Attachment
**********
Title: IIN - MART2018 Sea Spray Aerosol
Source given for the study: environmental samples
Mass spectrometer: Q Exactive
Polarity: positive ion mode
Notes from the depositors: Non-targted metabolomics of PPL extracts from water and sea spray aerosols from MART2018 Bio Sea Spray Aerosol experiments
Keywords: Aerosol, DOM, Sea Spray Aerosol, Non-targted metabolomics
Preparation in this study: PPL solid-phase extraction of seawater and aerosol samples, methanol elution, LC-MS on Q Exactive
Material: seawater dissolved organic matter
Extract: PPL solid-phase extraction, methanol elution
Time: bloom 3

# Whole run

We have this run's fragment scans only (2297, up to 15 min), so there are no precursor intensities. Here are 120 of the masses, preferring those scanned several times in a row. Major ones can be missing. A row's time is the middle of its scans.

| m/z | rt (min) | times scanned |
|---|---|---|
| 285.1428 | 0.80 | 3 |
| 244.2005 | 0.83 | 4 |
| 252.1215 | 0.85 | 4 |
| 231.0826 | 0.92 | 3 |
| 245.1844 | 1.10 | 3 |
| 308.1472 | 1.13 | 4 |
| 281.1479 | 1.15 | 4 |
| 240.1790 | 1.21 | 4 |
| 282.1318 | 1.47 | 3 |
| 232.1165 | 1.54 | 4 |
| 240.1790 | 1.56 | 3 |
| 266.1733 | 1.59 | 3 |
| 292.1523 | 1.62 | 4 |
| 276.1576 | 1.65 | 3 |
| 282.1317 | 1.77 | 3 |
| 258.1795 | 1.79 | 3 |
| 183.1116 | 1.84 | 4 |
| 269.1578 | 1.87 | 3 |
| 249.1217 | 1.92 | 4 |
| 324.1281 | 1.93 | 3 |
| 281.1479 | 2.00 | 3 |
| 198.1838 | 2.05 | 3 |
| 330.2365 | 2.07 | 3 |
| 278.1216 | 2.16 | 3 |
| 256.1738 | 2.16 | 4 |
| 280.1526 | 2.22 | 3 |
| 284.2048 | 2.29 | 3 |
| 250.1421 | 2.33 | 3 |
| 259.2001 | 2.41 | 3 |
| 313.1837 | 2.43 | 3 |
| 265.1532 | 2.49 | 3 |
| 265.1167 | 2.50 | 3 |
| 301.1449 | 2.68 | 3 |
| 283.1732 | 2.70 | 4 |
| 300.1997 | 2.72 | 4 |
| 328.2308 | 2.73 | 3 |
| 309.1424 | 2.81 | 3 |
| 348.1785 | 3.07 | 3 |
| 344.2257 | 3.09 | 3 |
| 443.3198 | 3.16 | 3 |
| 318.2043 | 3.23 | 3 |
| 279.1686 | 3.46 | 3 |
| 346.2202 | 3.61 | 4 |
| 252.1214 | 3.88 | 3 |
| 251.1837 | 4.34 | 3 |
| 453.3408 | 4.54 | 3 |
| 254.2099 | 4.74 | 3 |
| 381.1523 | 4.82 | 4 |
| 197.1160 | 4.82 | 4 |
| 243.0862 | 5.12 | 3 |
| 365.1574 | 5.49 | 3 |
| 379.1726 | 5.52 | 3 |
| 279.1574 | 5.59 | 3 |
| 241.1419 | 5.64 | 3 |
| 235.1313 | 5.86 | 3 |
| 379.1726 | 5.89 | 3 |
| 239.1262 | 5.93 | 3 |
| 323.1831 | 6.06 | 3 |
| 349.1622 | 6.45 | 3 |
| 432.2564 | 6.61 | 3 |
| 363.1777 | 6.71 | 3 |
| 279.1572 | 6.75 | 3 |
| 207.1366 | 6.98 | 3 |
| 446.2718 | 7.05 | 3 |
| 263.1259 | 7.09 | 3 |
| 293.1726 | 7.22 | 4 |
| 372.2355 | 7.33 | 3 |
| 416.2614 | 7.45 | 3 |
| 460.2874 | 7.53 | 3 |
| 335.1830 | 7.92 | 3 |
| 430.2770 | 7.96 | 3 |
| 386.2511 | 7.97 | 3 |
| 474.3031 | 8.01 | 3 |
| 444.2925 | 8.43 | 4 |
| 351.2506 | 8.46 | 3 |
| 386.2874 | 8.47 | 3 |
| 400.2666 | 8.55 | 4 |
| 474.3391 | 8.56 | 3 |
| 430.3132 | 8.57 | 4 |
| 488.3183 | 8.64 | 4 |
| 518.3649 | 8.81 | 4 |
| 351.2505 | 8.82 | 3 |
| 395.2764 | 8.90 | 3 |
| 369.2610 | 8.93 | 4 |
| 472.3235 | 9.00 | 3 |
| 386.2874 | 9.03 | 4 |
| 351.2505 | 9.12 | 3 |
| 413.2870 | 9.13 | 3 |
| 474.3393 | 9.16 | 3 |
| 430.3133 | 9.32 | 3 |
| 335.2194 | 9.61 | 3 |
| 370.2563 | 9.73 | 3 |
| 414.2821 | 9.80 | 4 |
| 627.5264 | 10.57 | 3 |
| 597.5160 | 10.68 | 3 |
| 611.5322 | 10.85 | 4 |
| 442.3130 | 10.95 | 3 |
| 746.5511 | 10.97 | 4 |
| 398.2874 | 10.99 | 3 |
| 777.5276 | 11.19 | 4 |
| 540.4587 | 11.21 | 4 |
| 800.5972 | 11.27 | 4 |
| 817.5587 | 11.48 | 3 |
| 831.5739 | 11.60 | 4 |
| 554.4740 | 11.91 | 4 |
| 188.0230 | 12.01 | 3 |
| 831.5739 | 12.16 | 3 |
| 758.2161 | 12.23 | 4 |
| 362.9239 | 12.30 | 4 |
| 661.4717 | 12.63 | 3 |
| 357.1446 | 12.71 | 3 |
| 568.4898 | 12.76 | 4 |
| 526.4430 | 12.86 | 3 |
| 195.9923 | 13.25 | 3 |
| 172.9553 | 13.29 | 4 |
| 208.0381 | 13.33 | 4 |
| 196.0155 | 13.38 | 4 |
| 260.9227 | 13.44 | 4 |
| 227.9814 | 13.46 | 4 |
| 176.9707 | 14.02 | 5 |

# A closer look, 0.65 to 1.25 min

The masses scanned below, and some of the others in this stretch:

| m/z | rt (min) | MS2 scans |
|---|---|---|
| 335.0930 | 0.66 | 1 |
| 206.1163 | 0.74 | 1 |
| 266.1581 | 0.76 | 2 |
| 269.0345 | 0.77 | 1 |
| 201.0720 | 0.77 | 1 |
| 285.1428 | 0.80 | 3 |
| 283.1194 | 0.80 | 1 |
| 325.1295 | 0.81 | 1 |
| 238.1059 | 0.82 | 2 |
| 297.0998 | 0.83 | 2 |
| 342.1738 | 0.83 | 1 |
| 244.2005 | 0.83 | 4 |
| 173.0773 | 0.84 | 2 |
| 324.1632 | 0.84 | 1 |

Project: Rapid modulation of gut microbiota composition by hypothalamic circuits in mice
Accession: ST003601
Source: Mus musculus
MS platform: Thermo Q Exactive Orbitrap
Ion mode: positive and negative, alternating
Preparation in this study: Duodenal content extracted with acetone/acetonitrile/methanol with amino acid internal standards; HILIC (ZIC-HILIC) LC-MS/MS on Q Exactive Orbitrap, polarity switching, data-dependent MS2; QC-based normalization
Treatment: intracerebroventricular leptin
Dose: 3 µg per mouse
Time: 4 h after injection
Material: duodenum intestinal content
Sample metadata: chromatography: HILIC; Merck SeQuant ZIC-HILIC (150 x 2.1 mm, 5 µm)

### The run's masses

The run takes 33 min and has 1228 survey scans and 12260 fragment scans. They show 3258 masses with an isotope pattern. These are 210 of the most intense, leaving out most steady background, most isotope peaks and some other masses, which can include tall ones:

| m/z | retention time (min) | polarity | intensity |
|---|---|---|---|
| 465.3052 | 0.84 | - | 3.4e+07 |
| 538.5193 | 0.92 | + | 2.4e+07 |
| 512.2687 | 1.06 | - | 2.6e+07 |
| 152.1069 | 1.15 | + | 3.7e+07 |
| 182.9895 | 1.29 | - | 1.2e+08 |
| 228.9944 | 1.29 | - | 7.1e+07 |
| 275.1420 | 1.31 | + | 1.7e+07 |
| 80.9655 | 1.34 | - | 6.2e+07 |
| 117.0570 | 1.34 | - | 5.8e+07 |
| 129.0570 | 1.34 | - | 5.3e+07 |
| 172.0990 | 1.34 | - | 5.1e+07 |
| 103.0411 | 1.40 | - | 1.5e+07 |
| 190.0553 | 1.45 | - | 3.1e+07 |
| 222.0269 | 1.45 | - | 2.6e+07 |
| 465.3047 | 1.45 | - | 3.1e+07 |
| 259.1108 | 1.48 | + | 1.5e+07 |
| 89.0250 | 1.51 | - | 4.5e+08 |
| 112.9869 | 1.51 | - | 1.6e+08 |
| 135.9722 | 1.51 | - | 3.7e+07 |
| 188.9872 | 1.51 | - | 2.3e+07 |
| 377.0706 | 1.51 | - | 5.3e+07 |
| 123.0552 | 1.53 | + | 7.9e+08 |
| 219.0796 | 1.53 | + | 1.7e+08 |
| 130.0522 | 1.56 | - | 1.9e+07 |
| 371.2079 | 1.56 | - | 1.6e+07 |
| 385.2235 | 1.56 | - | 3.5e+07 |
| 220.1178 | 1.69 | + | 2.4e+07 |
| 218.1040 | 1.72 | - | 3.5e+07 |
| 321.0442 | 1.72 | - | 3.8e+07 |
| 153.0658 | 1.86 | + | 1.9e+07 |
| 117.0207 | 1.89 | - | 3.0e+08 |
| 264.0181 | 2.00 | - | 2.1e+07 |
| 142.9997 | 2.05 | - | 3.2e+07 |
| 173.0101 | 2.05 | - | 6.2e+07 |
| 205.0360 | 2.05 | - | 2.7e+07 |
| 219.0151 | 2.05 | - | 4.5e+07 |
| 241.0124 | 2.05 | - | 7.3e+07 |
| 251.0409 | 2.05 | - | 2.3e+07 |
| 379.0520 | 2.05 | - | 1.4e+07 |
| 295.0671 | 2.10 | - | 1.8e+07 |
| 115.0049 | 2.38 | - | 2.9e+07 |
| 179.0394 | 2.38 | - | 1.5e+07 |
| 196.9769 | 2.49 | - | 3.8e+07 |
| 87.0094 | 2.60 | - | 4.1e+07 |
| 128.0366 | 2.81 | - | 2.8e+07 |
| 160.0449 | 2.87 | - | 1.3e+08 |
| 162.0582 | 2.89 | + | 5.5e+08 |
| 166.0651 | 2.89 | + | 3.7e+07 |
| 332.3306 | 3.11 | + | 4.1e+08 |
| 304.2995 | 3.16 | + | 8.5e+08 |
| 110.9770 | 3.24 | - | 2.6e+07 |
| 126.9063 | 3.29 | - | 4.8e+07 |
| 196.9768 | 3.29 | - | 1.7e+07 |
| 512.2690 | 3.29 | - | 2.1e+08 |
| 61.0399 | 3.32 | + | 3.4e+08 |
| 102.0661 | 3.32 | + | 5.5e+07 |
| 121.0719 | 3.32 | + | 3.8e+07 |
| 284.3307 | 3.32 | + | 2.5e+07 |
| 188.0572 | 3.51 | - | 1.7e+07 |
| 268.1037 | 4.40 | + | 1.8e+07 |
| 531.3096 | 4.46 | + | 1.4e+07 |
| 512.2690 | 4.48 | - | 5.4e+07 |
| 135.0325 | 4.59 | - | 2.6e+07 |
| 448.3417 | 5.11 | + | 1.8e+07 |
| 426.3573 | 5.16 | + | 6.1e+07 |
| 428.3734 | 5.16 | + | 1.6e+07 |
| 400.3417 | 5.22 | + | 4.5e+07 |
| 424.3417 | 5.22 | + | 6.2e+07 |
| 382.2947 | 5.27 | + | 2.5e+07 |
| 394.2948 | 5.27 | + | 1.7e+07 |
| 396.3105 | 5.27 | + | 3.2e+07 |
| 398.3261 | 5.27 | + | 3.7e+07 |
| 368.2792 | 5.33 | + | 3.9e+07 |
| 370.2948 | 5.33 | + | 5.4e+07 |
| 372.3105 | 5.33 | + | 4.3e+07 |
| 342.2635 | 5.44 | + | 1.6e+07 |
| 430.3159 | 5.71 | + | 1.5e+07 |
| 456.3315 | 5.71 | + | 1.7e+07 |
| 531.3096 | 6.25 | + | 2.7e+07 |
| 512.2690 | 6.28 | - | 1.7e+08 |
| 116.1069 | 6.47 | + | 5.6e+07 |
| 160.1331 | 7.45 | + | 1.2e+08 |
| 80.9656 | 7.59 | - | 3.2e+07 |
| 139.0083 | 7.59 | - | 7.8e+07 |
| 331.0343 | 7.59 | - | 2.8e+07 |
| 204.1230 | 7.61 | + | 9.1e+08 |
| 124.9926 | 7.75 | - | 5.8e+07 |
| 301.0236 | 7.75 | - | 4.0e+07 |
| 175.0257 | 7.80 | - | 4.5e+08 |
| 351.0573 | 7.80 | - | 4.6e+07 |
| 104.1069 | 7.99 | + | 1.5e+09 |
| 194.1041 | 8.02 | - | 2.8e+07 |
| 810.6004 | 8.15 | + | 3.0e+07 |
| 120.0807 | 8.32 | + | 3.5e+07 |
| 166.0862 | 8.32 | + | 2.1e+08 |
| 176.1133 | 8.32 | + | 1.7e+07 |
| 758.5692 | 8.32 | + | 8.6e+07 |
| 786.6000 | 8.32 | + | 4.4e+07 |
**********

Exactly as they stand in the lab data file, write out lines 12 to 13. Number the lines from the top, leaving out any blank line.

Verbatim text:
We have this run's fragment scans only (2297, up to 15 min), so there are no precursor intensities. Here are 120 of the masses, preferring those scanned several times in a row. Major ones can be missing. A row's time is the middle of its scans.

| m/z | rt (min) | times scanned |